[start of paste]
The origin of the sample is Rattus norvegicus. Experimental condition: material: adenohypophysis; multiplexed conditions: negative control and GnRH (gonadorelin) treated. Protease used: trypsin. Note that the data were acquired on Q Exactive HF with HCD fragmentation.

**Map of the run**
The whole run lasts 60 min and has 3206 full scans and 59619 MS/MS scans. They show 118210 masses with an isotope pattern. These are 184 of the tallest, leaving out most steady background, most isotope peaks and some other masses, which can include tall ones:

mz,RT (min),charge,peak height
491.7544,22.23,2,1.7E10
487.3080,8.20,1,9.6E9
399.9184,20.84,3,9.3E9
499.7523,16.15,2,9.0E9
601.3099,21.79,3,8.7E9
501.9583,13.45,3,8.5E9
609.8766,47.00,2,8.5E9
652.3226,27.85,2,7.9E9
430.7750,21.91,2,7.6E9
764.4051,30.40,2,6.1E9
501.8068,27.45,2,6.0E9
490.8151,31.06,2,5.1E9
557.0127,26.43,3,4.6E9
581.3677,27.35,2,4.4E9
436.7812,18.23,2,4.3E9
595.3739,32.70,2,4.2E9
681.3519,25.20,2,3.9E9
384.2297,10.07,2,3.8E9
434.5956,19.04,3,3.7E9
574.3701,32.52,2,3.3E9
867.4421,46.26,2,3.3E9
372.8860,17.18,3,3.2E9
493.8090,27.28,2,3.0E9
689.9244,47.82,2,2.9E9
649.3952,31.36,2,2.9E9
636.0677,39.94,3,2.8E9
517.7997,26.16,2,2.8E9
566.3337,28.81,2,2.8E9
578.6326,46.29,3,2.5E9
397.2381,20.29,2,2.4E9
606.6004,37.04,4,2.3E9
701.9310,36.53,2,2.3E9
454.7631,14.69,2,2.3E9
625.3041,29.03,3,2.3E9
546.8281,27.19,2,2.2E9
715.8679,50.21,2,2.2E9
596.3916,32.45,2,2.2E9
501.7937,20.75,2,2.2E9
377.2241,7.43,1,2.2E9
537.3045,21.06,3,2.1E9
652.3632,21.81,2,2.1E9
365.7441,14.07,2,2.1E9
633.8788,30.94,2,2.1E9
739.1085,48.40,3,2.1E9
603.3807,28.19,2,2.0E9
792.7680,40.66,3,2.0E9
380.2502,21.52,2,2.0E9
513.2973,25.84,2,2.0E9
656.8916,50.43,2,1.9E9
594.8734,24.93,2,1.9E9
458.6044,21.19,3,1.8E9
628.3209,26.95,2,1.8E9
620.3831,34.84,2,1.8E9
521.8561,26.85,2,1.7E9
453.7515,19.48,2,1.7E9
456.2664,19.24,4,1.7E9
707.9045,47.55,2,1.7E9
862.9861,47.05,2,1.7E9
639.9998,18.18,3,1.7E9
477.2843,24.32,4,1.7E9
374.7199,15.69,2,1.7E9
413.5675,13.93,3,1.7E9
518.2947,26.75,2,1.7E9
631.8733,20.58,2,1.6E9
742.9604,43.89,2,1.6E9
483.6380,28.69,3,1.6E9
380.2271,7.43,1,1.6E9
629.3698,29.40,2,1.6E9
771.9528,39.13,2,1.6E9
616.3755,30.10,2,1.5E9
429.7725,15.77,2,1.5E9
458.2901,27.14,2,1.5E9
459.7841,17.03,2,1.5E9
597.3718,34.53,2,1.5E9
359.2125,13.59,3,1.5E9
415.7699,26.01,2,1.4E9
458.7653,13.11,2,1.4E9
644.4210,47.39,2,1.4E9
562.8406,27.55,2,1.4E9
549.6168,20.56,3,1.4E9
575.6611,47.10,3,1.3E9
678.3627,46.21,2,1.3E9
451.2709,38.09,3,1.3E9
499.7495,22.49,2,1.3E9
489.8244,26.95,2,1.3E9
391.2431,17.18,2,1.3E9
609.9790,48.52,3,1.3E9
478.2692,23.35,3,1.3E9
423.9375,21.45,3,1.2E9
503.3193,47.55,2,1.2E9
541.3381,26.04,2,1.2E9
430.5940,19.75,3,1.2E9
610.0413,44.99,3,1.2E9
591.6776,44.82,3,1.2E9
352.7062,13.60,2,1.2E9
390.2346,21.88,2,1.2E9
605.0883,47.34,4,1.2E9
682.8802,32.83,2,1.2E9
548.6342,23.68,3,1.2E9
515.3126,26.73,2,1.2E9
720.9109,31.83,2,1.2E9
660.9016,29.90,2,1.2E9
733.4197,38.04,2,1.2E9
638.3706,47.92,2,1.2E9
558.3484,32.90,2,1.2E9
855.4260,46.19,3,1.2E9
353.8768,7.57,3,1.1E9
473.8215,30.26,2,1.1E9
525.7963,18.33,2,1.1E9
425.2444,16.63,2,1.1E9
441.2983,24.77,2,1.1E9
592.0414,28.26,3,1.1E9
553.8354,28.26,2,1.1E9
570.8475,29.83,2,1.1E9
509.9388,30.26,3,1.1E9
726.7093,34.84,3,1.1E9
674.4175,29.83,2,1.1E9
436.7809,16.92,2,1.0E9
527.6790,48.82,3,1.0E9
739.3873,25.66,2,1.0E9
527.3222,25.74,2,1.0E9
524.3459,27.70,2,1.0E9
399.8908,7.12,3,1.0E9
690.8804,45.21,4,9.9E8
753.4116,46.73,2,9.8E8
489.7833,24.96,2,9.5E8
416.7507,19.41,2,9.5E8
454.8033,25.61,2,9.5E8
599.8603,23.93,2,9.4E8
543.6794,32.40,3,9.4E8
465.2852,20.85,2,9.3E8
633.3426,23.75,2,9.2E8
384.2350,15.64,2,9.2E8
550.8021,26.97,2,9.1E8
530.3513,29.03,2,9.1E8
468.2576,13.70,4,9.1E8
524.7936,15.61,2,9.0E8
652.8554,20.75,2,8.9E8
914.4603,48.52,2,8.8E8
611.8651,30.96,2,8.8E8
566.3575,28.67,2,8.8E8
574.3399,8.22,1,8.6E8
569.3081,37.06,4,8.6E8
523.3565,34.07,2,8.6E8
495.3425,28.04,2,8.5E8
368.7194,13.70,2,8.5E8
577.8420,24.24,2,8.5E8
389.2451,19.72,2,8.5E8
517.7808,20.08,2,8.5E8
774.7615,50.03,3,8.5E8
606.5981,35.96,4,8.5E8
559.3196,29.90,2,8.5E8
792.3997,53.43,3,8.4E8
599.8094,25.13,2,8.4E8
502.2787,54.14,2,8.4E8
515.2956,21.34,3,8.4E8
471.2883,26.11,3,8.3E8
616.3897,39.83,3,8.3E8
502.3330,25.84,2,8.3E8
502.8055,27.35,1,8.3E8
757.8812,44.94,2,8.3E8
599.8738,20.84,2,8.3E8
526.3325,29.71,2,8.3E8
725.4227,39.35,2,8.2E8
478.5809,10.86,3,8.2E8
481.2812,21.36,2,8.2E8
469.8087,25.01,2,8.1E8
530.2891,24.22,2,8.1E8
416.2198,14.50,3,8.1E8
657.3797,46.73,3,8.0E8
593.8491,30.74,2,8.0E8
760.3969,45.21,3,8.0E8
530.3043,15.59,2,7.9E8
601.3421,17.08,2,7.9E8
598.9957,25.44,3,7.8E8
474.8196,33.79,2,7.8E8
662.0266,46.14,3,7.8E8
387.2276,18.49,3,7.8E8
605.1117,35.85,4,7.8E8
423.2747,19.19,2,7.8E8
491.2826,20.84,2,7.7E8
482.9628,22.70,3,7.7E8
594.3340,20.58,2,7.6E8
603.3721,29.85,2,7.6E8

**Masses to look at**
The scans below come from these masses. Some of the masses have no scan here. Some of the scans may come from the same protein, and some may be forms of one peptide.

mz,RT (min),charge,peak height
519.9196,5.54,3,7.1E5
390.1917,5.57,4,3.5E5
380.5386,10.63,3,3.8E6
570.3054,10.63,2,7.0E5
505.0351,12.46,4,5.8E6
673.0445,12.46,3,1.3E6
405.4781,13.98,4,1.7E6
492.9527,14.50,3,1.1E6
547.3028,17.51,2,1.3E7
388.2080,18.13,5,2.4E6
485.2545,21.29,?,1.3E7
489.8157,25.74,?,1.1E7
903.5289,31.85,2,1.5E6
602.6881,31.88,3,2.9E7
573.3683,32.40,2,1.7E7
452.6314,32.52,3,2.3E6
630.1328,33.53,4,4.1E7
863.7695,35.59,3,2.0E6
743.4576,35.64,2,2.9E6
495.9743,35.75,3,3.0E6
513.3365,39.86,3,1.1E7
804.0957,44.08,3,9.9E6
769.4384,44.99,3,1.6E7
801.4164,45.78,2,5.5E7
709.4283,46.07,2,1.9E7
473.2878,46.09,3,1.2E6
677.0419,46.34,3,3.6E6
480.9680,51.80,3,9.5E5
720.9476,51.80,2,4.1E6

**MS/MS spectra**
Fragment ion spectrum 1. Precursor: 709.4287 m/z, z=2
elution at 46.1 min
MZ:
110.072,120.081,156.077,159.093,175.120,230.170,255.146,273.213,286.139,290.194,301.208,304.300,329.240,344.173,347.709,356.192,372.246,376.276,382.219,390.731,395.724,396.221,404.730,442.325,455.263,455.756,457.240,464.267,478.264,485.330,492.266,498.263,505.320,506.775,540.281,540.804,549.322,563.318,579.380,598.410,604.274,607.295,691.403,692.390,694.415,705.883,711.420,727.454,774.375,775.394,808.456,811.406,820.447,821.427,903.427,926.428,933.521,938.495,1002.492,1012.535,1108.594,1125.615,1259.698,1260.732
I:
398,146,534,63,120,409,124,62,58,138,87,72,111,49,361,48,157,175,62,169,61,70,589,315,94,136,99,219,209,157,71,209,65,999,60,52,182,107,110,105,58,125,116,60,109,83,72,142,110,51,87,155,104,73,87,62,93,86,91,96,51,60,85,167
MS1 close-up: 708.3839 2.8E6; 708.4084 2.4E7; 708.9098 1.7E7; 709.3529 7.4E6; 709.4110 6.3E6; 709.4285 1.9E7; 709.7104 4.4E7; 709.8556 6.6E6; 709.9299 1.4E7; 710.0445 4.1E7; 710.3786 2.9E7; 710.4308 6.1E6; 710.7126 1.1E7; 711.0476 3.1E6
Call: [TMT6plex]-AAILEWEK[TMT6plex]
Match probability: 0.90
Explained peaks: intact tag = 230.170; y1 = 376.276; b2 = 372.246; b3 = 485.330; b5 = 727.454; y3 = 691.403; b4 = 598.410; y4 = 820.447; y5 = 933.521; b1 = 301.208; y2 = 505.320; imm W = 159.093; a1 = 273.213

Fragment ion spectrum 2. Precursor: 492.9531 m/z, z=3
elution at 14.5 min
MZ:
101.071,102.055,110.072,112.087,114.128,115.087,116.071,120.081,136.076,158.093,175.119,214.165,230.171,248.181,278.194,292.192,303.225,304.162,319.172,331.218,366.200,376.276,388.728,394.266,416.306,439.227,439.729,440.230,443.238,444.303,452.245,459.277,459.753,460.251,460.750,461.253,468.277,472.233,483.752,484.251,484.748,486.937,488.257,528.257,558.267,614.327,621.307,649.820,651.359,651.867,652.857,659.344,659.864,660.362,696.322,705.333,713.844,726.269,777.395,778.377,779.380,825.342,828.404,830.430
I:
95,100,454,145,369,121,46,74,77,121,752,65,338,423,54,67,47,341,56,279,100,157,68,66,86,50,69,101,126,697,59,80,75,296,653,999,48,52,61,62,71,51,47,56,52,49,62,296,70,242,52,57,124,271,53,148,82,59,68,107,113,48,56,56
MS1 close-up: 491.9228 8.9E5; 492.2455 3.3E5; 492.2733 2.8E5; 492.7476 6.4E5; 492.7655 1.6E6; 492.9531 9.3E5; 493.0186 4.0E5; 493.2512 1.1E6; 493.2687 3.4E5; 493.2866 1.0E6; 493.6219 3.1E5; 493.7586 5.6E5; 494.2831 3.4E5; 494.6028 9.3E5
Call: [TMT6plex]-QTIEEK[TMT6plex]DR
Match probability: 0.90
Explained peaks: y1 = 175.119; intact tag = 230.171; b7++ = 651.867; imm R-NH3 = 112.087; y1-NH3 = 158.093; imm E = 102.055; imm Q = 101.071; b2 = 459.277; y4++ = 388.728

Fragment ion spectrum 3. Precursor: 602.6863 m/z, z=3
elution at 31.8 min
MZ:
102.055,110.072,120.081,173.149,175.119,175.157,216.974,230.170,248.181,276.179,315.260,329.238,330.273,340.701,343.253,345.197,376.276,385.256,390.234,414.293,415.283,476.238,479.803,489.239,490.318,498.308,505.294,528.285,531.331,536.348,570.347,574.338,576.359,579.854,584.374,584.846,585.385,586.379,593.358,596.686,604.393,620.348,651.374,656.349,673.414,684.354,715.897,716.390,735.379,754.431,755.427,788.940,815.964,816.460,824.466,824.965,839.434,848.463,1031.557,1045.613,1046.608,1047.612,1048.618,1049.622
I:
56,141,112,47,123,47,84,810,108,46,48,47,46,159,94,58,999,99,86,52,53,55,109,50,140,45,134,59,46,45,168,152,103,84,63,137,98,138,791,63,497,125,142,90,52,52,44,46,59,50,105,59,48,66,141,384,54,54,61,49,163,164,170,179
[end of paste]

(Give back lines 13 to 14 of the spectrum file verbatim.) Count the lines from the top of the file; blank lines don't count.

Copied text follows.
430.7750,21.91,2,7.6E9
764.4051,30.40,2,6.1E9